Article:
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29-03-2012, 07:29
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I’ve been in a growing number of pubs recently where I’ve been charged over £3 for cask beers of ordinary strength, around 4% ABV. That included one occasion when the price was a ludicrous £3.01. After the duty rise in the Budget, the £3 pint will become much more common.

I’m old enough to remember when people said “drinkers will never stand for paying a pound a pint”, and then the same was said for two pounds. Of course they did, but each time in somewhat smaller numbers.

I’ve seen a few posts in the blogosphere where price has been dismissed as something of little importance, and comments have been made along the lines of “it’s worth paying more for really good beer.” However, unless you’re rolling in it, or only drink a couple of pints a week in the pub, price is not something that can be ignored. Most people have, to a greater or lesser extent, a limited budget and have to juggle and trade off various priorities in their lives.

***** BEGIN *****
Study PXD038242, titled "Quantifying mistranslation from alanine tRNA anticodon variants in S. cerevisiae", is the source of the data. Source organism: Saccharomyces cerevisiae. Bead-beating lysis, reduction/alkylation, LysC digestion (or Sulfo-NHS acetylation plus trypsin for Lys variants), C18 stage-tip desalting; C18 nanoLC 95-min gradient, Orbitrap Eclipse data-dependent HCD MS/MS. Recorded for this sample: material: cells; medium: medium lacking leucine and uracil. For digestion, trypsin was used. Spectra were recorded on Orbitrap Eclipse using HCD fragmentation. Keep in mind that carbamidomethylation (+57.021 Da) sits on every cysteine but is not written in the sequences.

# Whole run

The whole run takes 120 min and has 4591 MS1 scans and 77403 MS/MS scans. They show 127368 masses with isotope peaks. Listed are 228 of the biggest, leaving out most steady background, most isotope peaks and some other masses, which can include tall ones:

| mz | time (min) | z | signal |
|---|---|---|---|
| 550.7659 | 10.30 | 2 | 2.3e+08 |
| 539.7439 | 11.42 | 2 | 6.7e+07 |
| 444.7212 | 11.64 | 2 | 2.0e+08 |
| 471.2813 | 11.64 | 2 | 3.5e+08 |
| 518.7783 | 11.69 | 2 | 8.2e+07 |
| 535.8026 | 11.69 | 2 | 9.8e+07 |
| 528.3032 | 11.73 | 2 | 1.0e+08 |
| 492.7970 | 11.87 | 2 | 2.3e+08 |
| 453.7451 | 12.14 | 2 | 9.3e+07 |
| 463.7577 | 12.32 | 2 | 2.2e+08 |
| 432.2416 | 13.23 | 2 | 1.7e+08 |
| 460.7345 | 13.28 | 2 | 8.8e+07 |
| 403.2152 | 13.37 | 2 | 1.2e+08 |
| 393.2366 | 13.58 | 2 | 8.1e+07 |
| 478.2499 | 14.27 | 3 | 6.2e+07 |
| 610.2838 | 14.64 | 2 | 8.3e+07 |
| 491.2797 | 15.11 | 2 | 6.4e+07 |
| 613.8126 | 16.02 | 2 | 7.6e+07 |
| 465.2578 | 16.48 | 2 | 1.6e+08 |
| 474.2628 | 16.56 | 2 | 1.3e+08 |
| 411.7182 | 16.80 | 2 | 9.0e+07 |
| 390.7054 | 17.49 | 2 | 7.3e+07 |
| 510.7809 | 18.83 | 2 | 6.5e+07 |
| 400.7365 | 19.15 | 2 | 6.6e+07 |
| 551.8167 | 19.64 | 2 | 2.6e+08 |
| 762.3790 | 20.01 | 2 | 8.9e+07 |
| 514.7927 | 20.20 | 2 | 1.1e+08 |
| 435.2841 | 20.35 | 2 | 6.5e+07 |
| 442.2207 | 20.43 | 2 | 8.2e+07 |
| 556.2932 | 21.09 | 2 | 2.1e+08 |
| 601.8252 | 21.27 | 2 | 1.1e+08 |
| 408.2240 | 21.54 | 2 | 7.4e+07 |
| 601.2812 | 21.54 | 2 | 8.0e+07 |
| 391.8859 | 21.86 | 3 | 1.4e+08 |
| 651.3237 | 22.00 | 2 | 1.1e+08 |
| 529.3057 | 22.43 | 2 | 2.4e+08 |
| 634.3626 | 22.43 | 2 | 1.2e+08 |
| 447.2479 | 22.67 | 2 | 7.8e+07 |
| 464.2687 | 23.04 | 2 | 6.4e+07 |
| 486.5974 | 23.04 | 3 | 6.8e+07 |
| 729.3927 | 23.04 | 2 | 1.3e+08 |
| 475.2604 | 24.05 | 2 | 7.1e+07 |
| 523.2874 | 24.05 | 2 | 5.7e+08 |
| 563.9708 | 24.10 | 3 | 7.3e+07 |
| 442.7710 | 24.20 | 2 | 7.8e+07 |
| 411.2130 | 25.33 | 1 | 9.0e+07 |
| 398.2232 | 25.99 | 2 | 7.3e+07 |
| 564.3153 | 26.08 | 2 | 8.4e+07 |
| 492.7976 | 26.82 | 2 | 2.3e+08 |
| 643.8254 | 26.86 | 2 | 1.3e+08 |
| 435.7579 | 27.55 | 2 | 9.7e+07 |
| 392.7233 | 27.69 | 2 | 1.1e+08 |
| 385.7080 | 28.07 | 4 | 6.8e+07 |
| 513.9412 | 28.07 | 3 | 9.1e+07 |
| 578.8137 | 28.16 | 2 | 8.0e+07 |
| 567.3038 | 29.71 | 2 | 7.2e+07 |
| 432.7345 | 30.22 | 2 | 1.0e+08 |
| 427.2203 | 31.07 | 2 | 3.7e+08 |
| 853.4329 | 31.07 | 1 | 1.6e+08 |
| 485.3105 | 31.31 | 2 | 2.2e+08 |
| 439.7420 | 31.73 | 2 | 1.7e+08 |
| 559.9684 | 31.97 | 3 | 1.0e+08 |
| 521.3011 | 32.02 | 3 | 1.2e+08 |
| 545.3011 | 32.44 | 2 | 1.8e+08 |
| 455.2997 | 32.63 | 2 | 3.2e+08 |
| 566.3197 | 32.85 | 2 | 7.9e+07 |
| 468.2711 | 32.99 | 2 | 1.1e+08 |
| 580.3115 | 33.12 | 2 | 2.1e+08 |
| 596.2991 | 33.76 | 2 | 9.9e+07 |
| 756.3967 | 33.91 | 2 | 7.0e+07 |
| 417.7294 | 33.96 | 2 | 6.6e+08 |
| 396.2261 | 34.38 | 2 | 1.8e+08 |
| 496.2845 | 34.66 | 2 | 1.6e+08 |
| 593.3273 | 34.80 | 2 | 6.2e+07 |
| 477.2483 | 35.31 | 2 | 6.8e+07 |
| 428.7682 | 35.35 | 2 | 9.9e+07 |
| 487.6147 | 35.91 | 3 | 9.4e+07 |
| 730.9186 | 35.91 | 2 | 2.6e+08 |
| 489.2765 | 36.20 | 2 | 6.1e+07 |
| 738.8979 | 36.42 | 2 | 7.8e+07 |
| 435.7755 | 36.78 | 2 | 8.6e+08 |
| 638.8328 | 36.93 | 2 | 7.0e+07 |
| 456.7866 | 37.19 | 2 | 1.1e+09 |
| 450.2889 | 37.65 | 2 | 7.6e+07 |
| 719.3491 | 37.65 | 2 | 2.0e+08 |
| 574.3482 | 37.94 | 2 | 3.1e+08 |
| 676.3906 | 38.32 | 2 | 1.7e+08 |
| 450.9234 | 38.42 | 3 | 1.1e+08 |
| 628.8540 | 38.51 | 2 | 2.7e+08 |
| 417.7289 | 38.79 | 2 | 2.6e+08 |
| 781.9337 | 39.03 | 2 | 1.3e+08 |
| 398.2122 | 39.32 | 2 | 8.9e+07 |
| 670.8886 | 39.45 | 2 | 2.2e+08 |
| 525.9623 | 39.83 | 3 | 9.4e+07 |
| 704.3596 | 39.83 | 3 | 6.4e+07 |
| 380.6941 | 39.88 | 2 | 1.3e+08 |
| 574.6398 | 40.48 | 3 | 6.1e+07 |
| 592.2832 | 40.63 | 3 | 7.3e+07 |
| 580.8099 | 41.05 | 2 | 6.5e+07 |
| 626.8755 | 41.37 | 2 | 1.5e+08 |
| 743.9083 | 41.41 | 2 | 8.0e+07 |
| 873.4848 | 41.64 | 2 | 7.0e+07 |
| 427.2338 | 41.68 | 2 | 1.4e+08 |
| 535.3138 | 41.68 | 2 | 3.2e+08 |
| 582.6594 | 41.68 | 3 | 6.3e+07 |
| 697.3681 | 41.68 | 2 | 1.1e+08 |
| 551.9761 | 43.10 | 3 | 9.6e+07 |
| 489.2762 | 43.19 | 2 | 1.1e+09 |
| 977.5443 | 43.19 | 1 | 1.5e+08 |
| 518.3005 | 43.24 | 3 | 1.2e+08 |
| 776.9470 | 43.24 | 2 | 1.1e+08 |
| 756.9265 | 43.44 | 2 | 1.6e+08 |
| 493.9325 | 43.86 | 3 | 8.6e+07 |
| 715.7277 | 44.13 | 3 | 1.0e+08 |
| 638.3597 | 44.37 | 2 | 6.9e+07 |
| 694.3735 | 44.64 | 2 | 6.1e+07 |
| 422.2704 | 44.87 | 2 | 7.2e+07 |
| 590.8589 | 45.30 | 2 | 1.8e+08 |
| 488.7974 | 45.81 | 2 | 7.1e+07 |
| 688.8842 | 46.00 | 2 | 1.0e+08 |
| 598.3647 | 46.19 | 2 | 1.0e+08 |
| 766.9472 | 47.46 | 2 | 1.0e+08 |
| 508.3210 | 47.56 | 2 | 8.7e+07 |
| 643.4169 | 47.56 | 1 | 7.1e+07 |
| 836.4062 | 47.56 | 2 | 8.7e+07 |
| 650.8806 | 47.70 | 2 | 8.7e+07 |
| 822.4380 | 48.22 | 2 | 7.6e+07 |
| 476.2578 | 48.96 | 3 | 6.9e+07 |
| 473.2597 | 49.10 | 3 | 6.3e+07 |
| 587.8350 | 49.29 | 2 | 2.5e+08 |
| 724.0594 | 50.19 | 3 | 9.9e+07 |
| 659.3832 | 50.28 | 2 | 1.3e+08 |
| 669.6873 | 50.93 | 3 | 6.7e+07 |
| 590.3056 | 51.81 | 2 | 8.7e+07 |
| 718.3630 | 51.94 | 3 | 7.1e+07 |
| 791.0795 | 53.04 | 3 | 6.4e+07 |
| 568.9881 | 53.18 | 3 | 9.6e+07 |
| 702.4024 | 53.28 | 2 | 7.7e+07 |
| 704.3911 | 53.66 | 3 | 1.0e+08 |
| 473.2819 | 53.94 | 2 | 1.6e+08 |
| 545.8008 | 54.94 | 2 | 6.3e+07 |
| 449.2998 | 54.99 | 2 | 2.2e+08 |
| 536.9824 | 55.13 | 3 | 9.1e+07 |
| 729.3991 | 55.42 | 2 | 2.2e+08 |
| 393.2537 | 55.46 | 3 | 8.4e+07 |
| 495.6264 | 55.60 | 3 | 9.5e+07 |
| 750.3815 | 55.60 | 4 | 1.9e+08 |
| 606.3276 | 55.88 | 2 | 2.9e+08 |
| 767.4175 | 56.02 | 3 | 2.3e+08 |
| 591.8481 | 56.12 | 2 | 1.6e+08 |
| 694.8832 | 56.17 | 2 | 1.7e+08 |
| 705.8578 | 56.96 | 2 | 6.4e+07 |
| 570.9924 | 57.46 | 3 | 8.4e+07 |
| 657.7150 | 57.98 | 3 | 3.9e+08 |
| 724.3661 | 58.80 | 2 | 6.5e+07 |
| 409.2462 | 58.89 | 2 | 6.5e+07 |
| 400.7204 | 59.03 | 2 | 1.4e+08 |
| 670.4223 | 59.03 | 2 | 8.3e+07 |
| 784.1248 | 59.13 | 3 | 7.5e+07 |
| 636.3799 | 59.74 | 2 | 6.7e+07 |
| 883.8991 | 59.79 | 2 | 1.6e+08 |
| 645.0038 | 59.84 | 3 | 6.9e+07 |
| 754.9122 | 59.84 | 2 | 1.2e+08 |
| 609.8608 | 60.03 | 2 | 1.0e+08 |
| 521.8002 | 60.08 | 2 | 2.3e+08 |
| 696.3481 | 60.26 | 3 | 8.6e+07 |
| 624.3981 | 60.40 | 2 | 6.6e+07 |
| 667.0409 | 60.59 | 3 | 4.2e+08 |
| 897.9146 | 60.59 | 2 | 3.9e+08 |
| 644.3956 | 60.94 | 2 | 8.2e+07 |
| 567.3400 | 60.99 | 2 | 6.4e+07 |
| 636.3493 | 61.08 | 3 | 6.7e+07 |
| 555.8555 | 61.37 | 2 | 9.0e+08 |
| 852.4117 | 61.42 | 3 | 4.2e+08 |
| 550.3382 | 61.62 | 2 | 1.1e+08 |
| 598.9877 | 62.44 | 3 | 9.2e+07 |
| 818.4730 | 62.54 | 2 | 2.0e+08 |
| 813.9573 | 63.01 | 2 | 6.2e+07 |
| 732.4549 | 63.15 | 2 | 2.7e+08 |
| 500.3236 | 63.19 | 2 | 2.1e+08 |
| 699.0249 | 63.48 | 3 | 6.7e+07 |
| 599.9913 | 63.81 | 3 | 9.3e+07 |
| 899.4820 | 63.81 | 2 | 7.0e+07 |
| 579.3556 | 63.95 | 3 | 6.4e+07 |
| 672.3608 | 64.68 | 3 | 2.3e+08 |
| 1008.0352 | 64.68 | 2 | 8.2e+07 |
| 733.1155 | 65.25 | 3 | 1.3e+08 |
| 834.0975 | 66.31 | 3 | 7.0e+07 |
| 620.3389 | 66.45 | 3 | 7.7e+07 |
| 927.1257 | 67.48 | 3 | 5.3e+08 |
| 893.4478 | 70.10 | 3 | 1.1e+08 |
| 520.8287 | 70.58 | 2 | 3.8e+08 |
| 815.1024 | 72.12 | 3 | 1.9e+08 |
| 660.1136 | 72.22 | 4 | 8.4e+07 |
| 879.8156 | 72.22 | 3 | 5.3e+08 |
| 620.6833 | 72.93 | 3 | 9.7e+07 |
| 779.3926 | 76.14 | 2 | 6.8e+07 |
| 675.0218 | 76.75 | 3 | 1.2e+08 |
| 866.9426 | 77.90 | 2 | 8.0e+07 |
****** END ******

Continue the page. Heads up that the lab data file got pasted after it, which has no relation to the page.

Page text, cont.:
I have to say £3 rather sticks in my craw and makes me think whether I really should have a half or a pint less than I really wanted. I also have to question whether I can justify paying that, or nearly that, in a Robinson’s or a pub company pub, when in the local area I can be paying £2.15 for Holts, £1.99 in Spoons or a mere £1.60 for Sam Smith’s. (Those are pre-budget prices, but they’re unlikely to be more than 10p higher now).

I remember when I first moved into this area at the end of 1984 that a pint of bitter tended to be around 60p. Between February 1985 and February 2012, the Retail Prices Index has increased by 161%. So the 60p pint, had it gone up in proportion to the RPI, would now be £1.57. However, in fact it’s more like £2.80, a rise of 367% rather than 161%. It’s not that off-trade alcohol has become cheaper in real terms, but that the on-trade has become much dearer.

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